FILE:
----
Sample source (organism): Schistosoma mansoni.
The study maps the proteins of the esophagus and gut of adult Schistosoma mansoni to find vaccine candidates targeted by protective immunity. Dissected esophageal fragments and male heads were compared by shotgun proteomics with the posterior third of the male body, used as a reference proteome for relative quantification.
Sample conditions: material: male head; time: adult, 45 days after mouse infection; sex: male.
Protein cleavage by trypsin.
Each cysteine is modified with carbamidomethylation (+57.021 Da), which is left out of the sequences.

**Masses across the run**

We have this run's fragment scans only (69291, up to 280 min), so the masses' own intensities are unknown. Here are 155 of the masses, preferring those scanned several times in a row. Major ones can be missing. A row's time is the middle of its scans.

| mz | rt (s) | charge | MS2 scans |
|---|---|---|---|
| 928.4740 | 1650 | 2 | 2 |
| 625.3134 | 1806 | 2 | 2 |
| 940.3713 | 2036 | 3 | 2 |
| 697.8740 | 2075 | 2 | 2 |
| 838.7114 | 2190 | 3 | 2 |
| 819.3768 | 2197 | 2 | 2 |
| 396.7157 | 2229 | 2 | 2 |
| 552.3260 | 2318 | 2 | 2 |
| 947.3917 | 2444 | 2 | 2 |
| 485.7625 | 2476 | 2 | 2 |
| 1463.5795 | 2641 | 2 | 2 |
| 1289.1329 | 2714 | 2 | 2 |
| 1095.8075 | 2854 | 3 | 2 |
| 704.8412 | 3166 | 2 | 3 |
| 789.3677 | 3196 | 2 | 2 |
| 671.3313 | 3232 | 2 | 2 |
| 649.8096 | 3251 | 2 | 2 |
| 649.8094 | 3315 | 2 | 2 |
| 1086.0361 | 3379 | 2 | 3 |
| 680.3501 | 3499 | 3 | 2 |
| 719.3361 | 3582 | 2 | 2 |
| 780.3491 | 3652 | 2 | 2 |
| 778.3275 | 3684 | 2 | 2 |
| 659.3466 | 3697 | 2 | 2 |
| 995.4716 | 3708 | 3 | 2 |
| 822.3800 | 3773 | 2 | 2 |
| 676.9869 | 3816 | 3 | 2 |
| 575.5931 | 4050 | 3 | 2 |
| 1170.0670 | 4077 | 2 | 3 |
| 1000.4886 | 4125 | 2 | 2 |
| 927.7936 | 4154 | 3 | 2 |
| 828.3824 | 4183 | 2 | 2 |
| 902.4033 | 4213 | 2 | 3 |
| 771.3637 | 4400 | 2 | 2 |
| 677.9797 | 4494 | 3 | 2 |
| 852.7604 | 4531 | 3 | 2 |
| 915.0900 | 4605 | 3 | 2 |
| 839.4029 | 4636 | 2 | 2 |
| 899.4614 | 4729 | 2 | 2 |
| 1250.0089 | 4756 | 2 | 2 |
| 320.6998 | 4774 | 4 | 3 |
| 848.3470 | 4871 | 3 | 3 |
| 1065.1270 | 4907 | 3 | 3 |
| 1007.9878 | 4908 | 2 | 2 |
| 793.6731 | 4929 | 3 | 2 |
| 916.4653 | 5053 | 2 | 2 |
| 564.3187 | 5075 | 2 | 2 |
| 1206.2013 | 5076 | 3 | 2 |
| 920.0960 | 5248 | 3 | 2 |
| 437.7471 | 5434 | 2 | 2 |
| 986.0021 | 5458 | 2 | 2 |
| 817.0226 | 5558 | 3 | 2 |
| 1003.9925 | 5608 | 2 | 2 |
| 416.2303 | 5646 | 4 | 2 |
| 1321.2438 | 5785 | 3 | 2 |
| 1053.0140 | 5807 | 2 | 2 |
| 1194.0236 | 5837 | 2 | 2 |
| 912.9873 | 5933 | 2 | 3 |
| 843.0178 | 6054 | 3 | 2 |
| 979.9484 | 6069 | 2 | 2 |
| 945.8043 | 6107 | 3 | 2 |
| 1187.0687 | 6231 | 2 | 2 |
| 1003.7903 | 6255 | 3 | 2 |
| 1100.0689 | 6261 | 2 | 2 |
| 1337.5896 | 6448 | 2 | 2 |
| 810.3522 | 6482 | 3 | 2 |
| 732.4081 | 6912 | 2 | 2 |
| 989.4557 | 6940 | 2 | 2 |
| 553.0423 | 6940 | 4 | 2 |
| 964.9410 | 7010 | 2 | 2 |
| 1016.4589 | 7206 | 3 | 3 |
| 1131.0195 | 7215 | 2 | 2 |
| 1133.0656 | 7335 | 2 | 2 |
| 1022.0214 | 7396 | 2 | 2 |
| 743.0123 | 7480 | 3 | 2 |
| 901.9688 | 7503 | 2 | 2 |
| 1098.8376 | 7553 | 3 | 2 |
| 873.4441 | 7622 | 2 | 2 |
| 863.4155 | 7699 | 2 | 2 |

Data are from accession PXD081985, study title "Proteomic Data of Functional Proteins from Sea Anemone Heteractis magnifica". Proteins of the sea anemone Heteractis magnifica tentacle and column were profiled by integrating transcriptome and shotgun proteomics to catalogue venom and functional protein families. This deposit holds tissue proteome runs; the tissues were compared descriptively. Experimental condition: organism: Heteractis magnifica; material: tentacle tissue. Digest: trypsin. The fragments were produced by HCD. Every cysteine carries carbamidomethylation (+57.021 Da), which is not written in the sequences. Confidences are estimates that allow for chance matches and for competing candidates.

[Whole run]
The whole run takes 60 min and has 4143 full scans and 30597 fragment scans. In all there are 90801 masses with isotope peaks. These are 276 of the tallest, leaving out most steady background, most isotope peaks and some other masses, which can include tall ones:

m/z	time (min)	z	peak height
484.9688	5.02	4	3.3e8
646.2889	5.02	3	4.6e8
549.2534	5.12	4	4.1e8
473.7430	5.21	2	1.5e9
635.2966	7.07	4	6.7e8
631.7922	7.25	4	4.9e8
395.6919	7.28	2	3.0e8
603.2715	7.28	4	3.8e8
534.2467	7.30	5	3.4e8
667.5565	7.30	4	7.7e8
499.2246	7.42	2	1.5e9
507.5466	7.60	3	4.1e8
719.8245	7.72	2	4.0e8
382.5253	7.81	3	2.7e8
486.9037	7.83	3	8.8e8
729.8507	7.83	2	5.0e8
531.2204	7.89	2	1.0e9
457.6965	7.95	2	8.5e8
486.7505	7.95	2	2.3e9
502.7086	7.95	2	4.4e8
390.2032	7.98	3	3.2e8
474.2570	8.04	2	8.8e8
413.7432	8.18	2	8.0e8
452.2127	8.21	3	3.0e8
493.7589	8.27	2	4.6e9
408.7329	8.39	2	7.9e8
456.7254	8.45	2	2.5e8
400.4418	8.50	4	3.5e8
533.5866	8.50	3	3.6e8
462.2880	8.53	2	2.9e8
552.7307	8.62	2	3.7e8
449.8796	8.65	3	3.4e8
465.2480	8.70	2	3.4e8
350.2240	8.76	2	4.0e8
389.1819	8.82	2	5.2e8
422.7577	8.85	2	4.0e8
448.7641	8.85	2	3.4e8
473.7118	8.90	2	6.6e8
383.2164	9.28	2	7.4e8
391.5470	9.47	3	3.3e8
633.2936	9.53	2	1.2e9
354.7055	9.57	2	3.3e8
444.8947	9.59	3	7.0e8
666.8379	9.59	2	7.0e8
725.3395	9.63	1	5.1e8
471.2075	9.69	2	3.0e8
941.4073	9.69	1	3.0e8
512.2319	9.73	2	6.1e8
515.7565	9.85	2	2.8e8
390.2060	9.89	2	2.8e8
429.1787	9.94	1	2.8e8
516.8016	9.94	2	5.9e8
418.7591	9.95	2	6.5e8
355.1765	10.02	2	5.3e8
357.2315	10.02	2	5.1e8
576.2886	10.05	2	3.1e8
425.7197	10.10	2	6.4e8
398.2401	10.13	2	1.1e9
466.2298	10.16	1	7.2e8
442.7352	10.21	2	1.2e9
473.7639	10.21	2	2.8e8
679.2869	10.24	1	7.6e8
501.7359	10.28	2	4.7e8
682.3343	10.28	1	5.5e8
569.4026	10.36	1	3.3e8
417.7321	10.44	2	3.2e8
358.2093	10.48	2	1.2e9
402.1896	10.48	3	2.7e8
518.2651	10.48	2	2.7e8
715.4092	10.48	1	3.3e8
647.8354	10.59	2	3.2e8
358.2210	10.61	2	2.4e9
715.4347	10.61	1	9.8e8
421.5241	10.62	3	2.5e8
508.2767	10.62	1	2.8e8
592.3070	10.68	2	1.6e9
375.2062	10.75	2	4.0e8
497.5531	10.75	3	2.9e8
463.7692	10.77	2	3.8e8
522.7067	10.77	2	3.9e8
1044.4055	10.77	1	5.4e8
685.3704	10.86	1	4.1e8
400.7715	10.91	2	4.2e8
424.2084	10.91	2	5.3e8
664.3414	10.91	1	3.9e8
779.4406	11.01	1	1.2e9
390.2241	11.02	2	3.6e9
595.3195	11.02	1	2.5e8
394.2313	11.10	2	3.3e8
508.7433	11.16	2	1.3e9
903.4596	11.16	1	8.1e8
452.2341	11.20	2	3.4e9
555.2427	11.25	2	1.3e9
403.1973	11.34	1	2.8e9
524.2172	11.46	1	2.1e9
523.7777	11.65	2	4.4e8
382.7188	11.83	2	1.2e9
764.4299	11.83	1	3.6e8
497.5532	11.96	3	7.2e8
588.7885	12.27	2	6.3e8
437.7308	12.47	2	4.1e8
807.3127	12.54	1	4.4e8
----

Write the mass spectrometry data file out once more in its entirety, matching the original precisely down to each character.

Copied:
Sample source (organism): Schistosoma mansoni.
The study maps the proteins of the esophagus and gut of adult Schistosoma mansoni to find vaccine candidates targeted by protective immunity. Dissected esophageal fragments and male heads were compared by shotgun proteomics with the posterior third of the male body, used as a reference proteome for relative quantification.
Sample conditions: material: male head; time: adult, 45 days after mouse infection; sex: male.
Protein cleavage by trypsin.
Each cysteine is modified with carbamidomethylation (+57.021 Da), which is left out of the sequences.

**Masses across the run**

We have this run's fragment scans only (69291, up to 280 min), so the masses' own intensities are unknown. Here are 155 of the masses, preferring those scanned several times in a row. Major ones can be missing. A row's time is the middle of its scans.

| mz | rt (s) | charge | MS2 scans |
|---|---|---|---|
| 928.4740 | 1650 | 2 | 2 |
| 625.3134 | 1806 | 2 | 2 |
| 940.3713 | 2036 | 3 | 2 |
| 697.8740 | 2075 | 2 | 2 |
| 838.7114 | 2190 | 3 | 2 |
| 819.3768 | 2197 | 2 | 2 |
| 396.7157 | 2229 | 2 | 2 |
| 552.3260 | 2318 | 2 | 2 |
| 947.3917 | 2444 | 2 | 2 |
| 485.7625 | 2476 | 2 | 2 |
| 1463.5795 | 2641 | 2 | 2 |
| 1289.1329 | 2714 | 2 | 2 |
| 1095.8075 | 2854 | 3 | 2 |
| 704.8412 | 3166 | 2 | 3 |
| 789.3677 | 3196 | 2 | 2 |
| 671.3313 | 3232 | 2 | 2 |
| 649.8096 | 3251 | 2 | 2 |
| 649.8094 | 3315 | 2 | 2 |
| 1086.0361 | 3379 | 2 | 3 |
| 680.3501 | 3499 | 3 | 2 |
| 719.3361 | 3582 | 2 | 2 |
| 780.3491 | 3652 | 2 | 2 |
| 778.3275 | 3684 | 2 | 2 |
| 659.3466 | 3697 | 2 | 2 |
| 995.4716 | 3708 | 3 | 2 |
| 822.3800 | 3773 | 2 | 2 |
| 676.9869 | 3816 | 3 | 2 |
| 575.5931 | 4050 | 3 | 2 |
| 1170.0670 | 4077 | 2 | 3 |
| 1000.4886 | 4125 | 2 | 2 |
| 927.7936 | 4154 | 3 | 2 |
| 828.3824 | 4183 | 2 | 2 |
| 902.4033 | 4213 | 2 | 3 |
| 771.3637 | 4400 | 2 | 2 |
| 677.9797 | 4494 | 3 | 2 |
| 852.7604 | 4531 | 3 | 2 |
| 915.0900 | 4605 | 3 | 2 |
| 839.4029 | 4636 | 2 | 2 |
| 899.4614 | 4729 | 2 | 2 |
| 1250.0089 | 4756 | 2 | 2 |
| 320.6998 | 4774 | 4 | 3 |
| 848.3470 | 4871 | 3 | 3 |
| 1065.1270 | 4907 | 3 | 3 |
| 1007.9878 | 4908 | 2 | 2 |
| 793.6731 | 4929 | 3 | 2 |
| 916.4653 | 5053 | 2 | 2 |
| 564.3187 | 5075 | 2 | 2 |
| 1206.2013 | 5076 | 3 | 2 |
| 920.0960 | 5248 | 3 | 2 |
| 437.7471 | 5434 | 2 | 2 |
| 986.0021 | 5458 | 2 | 2 |
| 817.0226 | 5558 | 3 | 2 |
| 1003.9925 | 5608 | 2 | 2 |
| 416.2303 | 5646 | 4 | 2 |
| 1321.2438 | 5785 | 3 | 2 |
| 1053.0140 | 5807 | 2 | 2 |
| 1194.0236 | 5837 | 2 | 2 |
| 912.9873 | 5933 | 2 | 3 |
| 843.0178 | 6054 | 3 | 2 |
| 979.9484 | 6069 | 2 | 2 |
| 945.8043 | 6107 | 3 | 2 |
| 1187.0687 | 6231 | 2 | 2 |
| 1003.7903 | 6255 | 3 | 2 |
| 1100.0689 | 6261 | 2 | 2 |
| 1337.5896 | 6448 | 2 | 2 |
| 810.3522 | 6482 | 3 | 2 |
| 732.4081 | 6912 | 2 | 2 |
| 989.4557 | 6940 | 2 | 2 |
| 553.0423 | 6940 | 4 | 2 |
| 964.9410 | 7010 | 2 | 2 |
| 1016.4589 | 7206 | 3 | 3 |
| 1131.0195 | 7215 | 2 | 2 |
| 1133.0656 | 7335 | 2 | 2 |
| 1022.0214 | 7396 | 2 | 2 |
| 743.0123 | 7480 | 3 | 2 |
| 901.9688 | 7503 | 2 | 2 |
| 1098.8376 | 7553 | 3 | 2 |
| 873.4441 | 7622 | 2 | 2 |
| 863.4155 | 7699 | 2 | 2 |

Data are from accession PXD081985, study title "Proteomic Data of Functional Proteins from Sea Anemone Heteractis magnifica". Proteins of the sea anemone Heteractis magnifica tentacle and column were profiled by integrating transcriptome and shotgun proteomics to catalogue venom and functional protein families. This deposit holds tissue proteome runs; the tissues were compared descriptively. Experimental condition: organism: Heteractis magnifica; material: tentacle tissue. Digest: trypsin. The fragments were produced by HCD. Every cysteine carries carbamidomethylation (+57.021 Da), which is not written in the sequences. Confidences are estimates that allow for chance matches and for competing candidates.

[Whole run]
The whole run takes 60 min and has 4143 full scans and 30597 fragment scans. In all there are 90801 masses with isotope peaks. These are 276 of the tallest, leaving out most steady background, most isotope peaks and some other masses, which can include tall ones:

m/z	time (min)	z	peak height
484.9688	5.02	4	3.3e8
646.2889	5.02	3	4.6e8
549.2534	5.12	4	4.1e8
473.7430	5.21	2	1.5e9
635.2966	7.07	4	6.7e8
631.7922	7.25	4	4.9e8
395.6919	7.28	2	3.0e8
603.2715	7.28	4	3.8e8
534.2467	7.30	5	3.4e8
667.5565	7.30	4	7.7e8
499.2246	7.42	2	1.5e9
507.5466	7.60	3	4.1e8
719.8245	7.72	2	4.0e8
382.5253	7.81	3	2.7e8
486.9037	7.83	3	8.8e8
729.8507	7.83	2	5.0e8
531.2204	7.89	2	1.0e9
457.6965	7.95	2	8.5e8
486.7505	7.95	2	2.3e9
502.7086	7.95	2	4.4e8
390.2032	7.98	3	3.2e8
474.2570	8.04	2	8.8e8
413.7432	8.18	2	8.0e8
452.2127	8.21	3	3.0e8
493.7589	8.27	2	4.6e9
408.7329	8.39	2	7.9e8
456.7254	8.45	2	2.5e8
400.4418	8.50	4	3.5e8
533.5866	8.50	3	3.6e8
462.2880	8.53	2	2.9e8
552.7307	8.62	2	3.7e8
449.8796	8.65	3	3.4e8
465.2480	8.70	2	3.4e8
350.2240	8.76	2	4.0e8
389.1819	8.82	2	5.2e8
422.7577	8.85	2	4.0e8
448.7641	8.85	2	3.4e8
473.7118	8.90	2	6.6e8
383.2164	9.28	2	7.4e8
391.5470	9.47	3	3.3e8
633.2936	9.53	2	1.2e9
354.7055	9.57	2	3.3e8
444.8947	9.59	3	7.0e8
666.8379	9.59	2	7.0e8
725.3395	9.63	1	5.1e8
471.2075	9.69	2	3.0e8
941.4073	9.69	1	3.0e8
512.2319	9.73	2	6.1e8
515.7565	9.85	2	2.8e8
390.2060	9.89	2	2.8e8
429.1787	9.94	1	2.8e8
516.8016	9.94	2	5.9e8
418.7591	9.95	2	6.5e8
355.1765	10.02	2	5.3e8
357.2315	10.02	2	5.1e8
576.2886	10.05	2	3.1e8
425.7197	10.10	2	6.4e8
398.2401	10.13	2	1.1e9
466.2298	10.16	1	7.2e8
442.7352	10.21	2	1.2e9
473.7639	10.21	2	2.8e8
679.2869	10.24	1	7.6e8
501.7359	10.28	2	4.7e8
682.3343	10.28	1	5.5e8
569.4026	10.36	1	3.3e8
417.7321	10.44	2	3.2e8
358.2093	10.48	2	1.2e9
402.1896	10.48	3	2.7e8
518.2651	10.48	2	2.7e8
715.4092	10.48	1	3.3e8
647.8354	10.59	2	3.2e8
358.2210	10.61	2	2.4e9
715.4347	10.61	1	9.8e8
421.5241	10.62	3	2.5e8
508.2767	10.62	1	2.8e8
592.3070	10.68	2	1.6e9
375.2062	10.75	2	4.0e8
497.5531	10.75	3	2.9e8
463.7692	10.77	2	3.8e8
522.7067	10.77	2	3.9e8
1044.4055	10.77	1	5.4e8
685.3704	10.86	1	4.1e8
400.7715	10.91	2	4.2e8
424.2084	10.91	2	5.3e8
664.3414	10.91	1	3.9e8
779.4406	11.01	1	1.2e9
390.2241	11.02	2	3.6e9
595.3195	11.02	1	2.5e8
394.2313	11.10	2	3.3e8
508.7433	11.16	2	1.3e9
903.4596	11.16	1	8.1e8
452.2341	11.20	2	3.4e9
555.2427	11.25	2	1.3e9
403.1973	11.34	1	2.8e9
524.2172	11.46	1	2.1e9
523.7777	11.65	2	4.4e8
382.7188	11.83	2	1.2e9
764.4299	11.83	1	3.6e8
497.5532	11.96	3	7.2e8
588.7885	12.27	2	6.3e8
437.7308	12.47	2	4.1e8
807.3127	12.54	1	4.4e8